Hi all, Jeremy here,
As you may know, after Mike (my brother-in-law) had the worst time buying a used marimba, he practically forced me to make this website to share what he learned. I was getting into the whole site building thing, and was open to it. By the way, he ended up making his own marimba, but before he chose to do that, he searched all over the town for a decent used marimba. Below is a copy of an email he used as a guide when selecting a used marimba.
He basically told a friend that he was considering buying a used marimba and she quickly emailed him back with this email. I edited it a bit to get rid of the personal details, and added bullet points where needed, but if you’re going to buy a marimba, you should definitely read it. It’s good advice.
How To Buy A Used Marimba
Are you considering buying a used marimba? Well before you make that purchase, there are certain things you should consider. Like most music instruments, a good marimba is very expensive, while a cheap knock-off is hard to find. The reason: marimbas are not that popular as an instrument, as so their supply is very low.
For example, the marimba I wanted to buy was anywhere between $8,000 to $12,000, and I was just unwilling to spend that kind of money. So I too thought that it would be wise to buy a used marimba instead. Boy was I wrong… I’m not saying buy a brand new marimba, I just want you to take a few things into consideration when you shop around.
I shared my brother’s professional 5 octave marimba, and I got pretty familiar with the instrument. Finally when I moved to another city I had to buy one of my own. Because I lived in a large city though, I’d say I had a greater selection. You I’ll assume will be looking through classifieds? Be careful what you buy.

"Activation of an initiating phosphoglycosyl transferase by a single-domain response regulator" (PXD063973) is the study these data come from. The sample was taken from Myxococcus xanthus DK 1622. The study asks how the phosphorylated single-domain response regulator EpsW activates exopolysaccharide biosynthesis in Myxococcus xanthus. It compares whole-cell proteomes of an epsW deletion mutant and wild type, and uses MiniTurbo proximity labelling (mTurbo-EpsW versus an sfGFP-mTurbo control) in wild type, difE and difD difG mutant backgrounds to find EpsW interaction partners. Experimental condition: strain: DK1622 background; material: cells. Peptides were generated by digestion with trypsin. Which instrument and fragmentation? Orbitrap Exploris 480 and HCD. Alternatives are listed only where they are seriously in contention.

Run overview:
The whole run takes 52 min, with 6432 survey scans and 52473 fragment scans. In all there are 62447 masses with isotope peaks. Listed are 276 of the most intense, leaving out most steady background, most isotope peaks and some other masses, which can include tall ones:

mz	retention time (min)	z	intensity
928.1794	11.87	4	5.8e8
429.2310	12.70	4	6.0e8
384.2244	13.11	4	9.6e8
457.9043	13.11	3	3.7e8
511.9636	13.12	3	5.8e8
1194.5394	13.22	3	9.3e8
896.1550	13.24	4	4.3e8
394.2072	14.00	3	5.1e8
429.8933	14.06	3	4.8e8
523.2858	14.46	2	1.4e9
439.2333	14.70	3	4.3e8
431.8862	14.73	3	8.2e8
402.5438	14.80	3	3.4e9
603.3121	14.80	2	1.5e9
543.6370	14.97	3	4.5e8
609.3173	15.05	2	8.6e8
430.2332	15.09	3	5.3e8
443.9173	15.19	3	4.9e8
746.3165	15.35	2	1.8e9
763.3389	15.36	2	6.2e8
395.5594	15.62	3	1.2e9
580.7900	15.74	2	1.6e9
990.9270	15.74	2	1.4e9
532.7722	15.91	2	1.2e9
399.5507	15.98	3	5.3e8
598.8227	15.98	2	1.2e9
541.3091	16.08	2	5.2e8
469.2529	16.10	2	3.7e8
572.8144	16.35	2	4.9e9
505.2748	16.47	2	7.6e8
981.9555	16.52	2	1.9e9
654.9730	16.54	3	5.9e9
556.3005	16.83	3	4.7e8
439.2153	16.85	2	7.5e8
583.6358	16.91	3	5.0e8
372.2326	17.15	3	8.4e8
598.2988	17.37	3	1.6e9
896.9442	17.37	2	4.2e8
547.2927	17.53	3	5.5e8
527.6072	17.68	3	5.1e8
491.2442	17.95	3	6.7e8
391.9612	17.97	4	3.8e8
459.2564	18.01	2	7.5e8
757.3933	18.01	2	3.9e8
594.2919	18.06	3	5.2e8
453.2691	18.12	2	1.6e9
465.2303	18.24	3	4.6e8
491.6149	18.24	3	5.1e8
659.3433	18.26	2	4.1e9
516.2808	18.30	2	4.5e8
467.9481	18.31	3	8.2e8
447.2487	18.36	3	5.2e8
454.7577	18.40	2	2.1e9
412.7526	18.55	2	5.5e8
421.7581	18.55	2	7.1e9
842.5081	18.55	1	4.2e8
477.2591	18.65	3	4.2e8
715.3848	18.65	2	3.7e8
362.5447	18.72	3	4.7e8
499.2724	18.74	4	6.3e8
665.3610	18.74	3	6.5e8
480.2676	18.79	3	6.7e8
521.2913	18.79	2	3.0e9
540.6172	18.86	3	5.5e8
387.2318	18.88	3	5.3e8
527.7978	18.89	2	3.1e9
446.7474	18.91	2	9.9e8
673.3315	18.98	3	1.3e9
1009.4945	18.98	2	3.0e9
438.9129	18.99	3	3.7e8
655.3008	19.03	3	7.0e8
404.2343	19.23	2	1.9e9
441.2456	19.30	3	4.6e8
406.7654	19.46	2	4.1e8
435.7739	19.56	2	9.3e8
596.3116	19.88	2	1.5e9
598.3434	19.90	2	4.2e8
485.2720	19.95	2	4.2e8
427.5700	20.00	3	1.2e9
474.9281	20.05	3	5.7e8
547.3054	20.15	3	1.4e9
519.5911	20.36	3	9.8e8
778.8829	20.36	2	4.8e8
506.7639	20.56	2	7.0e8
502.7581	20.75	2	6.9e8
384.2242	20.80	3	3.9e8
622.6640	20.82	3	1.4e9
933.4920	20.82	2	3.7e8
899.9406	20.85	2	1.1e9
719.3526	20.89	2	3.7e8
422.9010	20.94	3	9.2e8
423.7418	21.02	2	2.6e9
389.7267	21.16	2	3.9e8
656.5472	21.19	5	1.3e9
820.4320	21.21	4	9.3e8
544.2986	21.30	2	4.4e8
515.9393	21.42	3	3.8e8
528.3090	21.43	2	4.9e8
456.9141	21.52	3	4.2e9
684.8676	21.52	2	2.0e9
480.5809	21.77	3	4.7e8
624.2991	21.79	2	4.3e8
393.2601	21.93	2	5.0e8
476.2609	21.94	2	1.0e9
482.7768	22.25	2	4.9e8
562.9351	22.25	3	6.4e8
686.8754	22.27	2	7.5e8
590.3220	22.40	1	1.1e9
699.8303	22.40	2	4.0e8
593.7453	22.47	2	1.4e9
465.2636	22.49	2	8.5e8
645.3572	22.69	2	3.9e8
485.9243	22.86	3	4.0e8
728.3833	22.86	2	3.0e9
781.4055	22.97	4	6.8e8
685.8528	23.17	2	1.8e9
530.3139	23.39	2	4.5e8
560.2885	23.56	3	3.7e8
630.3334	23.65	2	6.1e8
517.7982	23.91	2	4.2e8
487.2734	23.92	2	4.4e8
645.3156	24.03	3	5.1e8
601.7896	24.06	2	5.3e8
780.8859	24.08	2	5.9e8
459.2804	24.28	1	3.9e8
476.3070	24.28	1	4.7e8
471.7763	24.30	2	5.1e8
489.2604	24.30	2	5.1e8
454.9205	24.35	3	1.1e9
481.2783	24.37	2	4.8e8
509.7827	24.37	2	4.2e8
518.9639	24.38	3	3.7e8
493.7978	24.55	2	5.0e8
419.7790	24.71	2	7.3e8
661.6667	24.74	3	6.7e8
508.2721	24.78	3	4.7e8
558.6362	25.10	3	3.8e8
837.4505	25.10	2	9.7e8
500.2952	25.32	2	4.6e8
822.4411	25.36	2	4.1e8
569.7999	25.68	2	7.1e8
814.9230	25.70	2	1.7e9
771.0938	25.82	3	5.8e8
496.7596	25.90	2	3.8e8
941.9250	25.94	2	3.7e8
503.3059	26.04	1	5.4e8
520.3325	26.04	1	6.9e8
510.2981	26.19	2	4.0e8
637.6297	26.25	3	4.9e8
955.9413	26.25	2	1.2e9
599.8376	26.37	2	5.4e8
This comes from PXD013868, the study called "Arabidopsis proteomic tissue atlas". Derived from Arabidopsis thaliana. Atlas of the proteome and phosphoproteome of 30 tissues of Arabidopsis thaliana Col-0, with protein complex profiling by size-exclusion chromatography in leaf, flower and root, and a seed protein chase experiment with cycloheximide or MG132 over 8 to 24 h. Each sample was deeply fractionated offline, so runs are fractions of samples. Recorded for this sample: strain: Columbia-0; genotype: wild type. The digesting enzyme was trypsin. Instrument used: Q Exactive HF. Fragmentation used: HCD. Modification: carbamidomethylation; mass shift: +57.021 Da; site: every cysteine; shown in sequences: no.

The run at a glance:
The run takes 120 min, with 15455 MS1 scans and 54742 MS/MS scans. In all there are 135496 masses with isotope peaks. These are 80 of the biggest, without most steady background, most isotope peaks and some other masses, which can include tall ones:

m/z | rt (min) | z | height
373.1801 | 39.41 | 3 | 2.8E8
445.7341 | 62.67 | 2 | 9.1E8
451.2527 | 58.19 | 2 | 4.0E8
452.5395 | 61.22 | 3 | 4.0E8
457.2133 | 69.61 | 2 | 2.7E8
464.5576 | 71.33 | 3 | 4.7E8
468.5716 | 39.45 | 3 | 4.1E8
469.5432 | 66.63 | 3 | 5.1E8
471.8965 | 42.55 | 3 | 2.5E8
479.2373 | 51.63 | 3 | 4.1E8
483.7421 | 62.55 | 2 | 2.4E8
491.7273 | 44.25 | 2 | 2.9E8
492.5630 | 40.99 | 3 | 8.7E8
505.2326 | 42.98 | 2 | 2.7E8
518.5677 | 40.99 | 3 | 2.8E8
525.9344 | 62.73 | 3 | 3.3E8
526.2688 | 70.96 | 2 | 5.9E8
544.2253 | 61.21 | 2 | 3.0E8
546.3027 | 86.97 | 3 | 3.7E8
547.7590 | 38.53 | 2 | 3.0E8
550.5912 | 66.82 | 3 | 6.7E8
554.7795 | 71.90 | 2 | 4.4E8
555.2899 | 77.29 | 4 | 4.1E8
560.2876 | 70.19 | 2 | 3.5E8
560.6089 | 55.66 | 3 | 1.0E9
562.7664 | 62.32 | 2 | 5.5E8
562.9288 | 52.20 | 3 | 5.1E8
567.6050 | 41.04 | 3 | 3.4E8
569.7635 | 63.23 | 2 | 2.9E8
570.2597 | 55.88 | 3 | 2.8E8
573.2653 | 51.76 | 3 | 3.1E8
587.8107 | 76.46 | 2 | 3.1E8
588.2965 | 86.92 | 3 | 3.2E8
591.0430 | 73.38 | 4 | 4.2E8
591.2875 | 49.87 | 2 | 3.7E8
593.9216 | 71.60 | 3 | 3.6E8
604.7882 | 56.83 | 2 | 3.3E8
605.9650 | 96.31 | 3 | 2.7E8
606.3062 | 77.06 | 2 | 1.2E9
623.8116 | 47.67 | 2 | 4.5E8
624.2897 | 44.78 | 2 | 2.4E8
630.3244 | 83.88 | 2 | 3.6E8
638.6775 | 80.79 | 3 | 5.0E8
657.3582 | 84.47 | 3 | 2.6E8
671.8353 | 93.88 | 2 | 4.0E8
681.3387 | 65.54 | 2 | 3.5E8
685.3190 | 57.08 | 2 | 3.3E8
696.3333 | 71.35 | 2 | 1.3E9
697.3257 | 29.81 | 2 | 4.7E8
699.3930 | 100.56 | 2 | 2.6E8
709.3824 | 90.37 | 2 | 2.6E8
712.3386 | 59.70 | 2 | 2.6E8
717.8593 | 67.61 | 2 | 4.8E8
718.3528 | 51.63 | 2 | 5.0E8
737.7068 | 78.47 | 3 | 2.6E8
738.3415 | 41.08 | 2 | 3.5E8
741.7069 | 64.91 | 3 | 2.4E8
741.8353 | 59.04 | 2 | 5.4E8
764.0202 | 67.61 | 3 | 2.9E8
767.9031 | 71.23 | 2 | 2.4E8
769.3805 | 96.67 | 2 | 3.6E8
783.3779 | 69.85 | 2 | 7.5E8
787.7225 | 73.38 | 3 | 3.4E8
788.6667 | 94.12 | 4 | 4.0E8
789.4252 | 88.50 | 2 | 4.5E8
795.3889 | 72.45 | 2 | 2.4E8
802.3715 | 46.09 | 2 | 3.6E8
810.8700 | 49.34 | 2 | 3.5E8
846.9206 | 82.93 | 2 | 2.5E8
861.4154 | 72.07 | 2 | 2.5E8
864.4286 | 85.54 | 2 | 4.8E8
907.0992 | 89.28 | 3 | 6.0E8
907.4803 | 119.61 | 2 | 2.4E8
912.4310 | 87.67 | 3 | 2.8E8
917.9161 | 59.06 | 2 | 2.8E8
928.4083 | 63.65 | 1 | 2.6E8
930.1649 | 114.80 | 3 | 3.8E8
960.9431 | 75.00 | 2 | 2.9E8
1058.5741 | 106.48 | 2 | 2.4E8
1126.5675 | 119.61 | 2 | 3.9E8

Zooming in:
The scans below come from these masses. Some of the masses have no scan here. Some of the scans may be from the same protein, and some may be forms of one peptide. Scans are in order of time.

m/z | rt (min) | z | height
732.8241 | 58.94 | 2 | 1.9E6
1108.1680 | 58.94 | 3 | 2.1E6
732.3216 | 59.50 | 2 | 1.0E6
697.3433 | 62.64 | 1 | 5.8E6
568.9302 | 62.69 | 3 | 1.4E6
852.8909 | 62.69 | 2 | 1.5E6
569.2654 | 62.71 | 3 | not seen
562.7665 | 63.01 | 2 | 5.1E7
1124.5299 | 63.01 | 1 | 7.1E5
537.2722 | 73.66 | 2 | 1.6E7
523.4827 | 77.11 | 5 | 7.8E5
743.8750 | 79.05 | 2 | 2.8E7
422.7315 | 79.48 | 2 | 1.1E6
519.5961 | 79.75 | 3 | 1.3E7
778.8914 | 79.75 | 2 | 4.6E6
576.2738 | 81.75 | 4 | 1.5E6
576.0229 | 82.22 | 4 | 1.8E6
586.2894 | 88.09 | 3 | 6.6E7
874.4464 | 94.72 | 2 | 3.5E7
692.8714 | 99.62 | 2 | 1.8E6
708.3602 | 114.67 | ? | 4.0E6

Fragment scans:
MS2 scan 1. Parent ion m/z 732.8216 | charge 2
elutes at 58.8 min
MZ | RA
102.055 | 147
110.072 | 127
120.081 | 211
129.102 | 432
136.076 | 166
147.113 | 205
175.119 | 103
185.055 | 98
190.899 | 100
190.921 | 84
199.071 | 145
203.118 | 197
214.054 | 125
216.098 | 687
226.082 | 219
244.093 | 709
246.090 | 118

There is a lot of crap out there! I drove around the city for over a month, and saw maybe 10 or so people that were selling their used marimbas, until I saw a marimba I was willing to buy. And by-the-way NEVER buy it online to have it shipped to you. Seriously, you’ll end up paying a ton for shipping and you don’t know what you’ll get. I’d say more than half of the used marimbas I went out to see were different from what the picture and the description in the classified. (Some in a minor way, a few were a different instrument all together).
Anyway, when you buy a used marimba, here’s what you do:
- Be sure to call ahead and ask specific questions, like how old the item is, and who has played it before.
- It also helps to know who is selling it and why.
- If a musician is selling it because his/her lifestyle changed, or she is moving to another city or whatever, you probably will get a great marimba, and may even find a great deal on it. There aren’t that many sellers, but there aren’t that many buyers either, so if you’re lucky to find a motivated seller, you can negotiate by a lot…. Also musicians keep better care of the instrument too!
- You can find this out by over the phone just by asking how long they had it, and why they’re selling. This way you’ll save yourself a trip if things sound off.
- Once you do get out to have a look at the marimba, make sure you pay attention to certain things like:
- Missing or broken parts.
- Mismatched colours, it usually signifies that parts were replaced.
- Touch the parts, to make sure they’re well secured.
- Play it, to hear how it sounds.
- Wheel it around a bit, see if the wheels work and if it survives the vibration that movement creates.
- Find out if there are any warranties from the original purchase.
- …and finally make sure you can transport it back to your location safely.
Oh and don’t be pressured by any aggressive sales tactics, because there are no refunds on a used marimba through a private sale. So make sure that you’re happy with the instrument before you buy!
Anyway, good luck! Hope you’ll find a marimba you’re satisfied with.
That was of great help to Mike, that’s why he’s so openly sharing it with you. The tips and warnings his friend emailed him were 100% true!
Unfortunately or fortunately he was unable to find a decent used marimba at a reasonable price, so he ended up making his own (I helped, because I enjoy that kind of stuff). We build his marimba for $600 or $800 over one weekend.
Oh and stay away from these: